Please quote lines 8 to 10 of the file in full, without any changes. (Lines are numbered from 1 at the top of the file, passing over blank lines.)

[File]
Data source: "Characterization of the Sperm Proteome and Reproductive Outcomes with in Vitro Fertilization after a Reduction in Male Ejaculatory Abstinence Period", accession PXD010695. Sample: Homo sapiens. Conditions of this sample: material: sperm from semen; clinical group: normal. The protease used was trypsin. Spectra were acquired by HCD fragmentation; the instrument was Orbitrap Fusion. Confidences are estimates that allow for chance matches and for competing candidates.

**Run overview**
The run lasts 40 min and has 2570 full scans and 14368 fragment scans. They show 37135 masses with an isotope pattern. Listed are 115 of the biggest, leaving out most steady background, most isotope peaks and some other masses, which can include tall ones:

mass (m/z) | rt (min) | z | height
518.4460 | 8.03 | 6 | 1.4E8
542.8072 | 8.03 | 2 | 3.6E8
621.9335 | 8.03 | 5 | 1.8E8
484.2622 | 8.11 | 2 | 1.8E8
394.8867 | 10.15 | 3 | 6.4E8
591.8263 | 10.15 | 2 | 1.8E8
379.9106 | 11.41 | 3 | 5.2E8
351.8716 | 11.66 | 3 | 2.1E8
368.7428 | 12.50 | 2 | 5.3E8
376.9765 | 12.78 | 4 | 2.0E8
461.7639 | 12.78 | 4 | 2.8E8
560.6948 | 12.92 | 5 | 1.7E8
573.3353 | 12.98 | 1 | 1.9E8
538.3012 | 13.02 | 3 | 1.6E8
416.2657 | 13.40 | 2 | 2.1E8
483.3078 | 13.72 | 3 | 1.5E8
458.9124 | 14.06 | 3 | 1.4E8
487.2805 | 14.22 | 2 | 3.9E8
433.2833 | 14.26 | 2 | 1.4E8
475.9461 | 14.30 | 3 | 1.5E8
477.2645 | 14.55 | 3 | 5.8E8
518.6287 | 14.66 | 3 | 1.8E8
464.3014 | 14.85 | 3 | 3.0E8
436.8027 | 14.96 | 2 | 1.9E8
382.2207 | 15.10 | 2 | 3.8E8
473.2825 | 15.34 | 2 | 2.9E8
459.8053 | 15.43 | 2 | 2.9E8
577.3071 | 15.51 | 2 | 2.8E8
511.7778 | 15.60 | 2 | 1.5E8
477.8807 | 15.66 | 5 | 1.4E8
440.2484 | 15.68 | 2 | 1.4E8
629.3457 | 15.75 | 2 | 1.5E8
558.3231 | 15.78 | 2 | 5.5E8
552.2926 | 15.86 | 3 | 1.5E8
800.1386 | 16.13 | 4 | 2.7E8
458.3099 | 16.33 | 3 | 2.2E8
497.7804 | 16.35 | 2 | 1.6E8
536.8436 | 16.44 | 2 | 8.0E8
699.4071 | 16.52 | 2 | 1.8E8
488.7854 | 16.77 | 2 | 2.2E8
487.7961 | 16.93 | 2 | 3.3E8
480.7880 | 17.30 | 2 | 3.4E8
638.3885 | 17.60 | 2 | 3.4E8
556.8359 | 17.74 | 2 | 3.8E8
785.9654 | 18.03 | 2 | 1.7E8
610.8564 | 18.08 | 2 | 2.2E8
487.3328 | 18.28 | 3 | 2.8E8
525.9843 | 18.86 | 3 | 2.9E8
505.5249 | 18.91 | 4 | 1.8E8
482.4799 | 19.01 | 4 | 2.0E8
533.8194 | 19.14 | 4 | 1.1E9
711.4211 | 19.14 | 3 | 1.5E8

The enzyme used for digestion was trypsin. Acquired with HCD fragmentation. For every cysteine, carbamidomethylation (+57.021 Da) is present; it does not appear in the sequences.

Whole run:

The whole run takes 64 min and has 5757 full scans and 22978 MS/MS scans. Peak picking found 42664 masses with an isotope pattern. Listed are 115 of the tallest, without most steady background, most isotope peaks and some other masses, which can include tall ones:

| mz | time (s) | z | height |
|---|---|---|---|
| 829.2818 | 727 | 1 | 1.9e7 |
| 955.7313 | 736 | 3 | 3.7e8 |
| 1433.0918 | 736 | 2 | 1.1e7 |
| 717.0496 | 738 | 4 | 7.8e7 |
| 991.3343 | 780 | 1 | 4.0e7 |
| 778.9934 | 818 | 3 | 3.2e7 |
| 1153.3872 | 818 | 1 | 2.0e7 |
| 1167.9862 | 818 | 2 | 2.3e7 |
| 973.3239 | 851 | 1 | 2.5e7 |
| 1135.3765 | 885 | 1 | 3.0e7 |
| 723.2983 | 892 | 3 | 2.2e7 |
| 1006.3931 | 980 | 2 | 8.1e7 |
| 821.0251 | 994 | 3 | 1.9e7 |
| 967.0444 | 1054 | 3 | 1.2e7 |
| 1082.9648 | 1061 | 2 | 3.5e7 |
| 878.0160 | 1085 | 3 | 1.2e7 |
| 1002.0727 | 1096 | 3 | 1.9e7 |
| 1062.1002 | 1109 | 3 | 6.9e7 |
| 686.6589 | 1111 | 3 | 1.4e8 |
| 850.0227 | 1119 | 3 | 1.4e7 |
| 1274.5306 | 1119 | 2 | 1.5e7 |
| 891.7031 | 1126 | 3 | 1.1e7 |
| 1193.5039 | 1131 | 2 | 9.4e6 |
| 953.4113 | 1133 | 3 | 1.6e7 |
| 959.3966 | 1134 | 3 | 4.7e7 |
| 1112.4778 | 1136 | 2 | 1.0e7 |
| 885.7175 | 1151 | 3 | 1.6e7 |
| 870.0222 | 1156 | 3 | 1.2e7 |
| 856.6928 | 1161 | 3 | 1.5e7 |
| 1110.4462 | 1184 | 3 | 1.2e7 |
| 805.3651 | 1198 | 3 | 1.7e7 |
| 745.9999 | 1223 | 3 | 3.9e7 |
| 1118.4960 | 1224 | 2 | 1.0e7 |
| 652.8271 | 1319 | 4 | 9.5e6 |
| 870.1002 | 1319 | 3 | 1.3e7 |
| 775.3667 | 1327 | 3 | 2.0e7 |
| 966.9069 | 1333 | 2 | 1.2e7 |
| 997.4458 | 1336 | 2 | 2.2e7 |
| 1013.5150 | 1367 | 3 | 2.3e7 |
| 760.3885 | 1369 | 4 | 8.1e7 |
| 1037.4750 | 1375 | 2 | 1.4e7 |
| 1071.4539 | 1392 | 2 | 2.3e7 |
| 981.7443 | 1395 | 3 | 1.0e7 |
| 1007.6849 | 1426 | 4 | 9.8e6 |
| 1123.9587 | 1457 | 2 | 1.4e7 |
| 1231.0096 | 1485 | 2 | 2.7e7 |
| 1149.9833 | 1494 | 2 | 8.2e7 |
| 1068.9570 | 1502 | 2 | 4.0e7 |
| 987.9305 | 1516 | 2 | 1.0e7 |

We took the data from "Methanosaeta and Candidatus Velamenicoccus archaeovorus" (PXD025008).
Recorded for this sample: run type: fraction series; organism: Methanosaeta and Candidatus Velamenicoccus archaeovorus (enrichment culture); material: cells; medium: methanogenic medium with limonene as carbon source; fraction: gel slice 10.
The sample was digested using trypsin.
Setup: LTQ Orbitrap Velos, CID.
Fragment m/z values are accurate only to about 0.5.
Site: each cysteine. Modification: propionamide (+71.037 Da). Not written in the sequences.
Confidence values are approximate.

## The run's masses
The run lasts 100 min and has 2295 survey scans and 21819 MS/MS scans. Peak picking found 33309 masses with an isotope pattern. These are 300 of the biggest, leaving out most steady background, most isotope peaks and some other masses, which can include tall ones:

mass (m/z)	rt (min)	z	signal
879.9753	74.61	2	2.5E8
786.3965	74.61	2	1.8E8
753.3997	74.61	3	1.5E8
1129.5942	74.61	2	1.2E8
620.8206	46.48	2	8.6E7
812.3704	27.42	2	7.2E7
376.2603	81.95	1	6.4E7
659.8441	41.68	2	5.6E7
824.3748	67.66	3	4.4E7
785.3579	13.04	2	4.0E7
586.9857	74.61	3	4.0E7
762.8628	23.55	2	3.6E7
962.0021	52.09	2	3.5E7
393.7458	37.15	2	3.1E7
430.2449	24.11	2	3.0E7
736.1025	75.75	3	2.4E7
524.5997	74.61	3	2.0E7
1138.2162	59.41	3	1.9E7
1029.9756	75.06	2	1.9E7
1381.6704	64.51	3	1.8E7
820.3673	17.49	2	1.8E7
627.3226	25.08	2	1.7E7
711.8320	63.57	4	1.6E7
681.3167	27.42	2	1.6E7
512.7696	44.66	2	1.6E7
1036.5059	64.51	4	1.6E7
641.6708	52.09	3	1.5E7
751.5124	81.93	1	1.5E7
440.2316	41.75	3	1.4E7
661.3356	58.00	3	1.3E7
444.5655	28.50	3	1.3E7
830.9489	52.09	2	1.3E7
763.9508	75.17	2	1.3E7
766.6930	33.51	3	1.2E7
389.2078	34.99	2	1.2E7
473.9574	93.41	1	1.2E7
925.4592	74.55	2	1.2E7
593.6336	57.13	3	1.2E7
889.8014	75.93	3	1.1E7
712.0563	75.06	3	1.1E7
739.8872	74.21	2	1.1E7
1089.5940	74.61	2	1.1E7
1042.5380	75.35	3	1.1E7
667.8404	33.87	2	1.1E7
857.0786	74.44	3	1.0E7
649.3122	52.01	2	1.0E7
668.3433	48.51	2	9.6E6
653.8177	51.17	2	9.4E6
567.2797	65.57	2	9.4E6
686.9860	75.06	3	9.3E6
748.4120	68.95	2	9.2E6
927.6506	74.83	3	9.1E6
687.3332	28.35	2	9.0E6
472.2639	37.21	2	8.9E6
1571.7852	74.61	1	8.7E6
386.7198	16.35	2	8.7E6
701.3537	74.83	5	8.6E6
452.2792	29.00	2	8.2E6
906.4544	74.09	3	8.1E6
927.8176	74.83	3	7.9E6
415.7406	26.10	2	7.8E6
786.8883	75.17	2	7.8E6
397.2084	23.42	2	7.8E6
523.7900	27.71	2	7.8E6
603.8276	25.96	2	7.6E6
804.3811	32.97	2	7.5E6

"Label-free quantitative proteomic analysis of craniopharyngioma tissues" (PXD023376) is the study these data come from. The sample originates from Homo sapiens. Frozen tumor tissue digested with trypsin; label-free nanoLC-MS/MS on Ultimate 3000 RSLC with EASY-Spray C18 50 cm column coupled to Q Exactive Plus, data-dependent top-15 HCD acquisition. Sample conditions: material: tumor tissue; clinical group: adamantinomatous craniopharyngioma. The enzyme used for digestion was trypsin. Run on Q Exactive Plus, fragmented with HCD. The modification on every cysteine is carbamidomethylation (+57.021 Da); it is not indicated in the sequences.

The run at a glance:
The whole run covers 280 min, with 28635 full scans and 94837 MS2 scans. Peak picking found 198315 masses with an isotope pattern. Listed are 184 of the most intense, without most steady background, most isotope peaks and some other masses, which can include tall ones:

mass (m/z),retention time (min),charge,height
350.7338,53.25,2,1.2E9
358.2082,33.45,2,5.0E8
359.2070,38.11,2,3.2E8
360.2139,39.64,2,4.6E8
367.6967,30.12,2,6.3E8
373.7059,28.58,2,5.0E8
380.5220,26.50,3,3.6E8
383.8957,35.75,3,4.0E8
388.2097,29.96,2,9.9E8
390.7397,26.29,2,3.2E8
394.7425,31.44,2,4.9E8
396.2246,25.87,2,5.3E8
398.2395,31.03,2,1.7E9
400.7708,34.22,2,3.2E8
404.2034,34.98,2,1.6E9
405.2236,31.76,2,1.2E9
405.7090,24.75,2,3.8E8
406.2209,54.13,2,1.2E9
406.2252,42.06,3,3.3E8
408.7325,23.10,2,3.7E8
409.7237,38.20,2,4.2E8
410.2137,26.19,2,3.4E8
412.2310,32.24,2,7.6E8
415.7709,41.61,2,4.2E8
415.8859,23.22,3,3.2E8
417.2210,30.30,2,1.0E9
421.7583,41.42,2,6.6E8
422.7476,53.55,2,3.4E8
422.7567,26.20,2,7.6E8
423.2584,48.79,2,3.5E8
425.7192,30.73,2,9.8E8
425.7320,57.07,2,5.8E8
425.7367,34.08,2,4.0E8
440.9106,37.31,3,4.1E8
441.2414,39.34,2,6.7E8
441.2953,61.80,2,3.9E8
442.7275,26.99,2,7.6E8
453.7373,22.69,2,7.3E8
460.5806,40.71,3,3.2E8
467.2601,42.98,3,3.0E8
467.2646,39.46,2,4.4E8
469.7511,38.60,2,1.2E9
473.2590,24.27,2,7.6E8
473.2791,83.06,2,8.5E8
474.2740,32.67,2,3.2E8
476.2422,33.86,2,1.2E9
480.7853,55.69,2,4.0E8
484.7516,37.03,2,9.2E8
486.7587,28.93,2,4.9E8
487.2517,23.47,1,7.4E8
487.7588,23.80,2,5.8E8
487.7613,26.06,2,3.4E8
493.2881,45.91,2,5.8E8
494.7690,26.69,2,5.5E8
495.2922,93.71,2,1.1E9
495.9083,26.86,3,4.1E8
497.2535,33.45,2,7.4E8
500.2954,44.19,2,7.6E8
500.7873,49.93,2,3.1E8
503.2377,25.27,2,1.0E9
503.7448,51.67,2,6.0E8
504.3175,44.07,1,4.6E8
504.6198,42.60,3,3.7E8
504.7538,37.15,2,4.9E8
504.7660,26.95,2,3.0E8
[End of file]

484.2622 | 8.11 | 2 | 1.8E8
394.8867 | 10.15 | 3 | 6.4E8
591.8263 | 10.15 | 2 | 1.8E8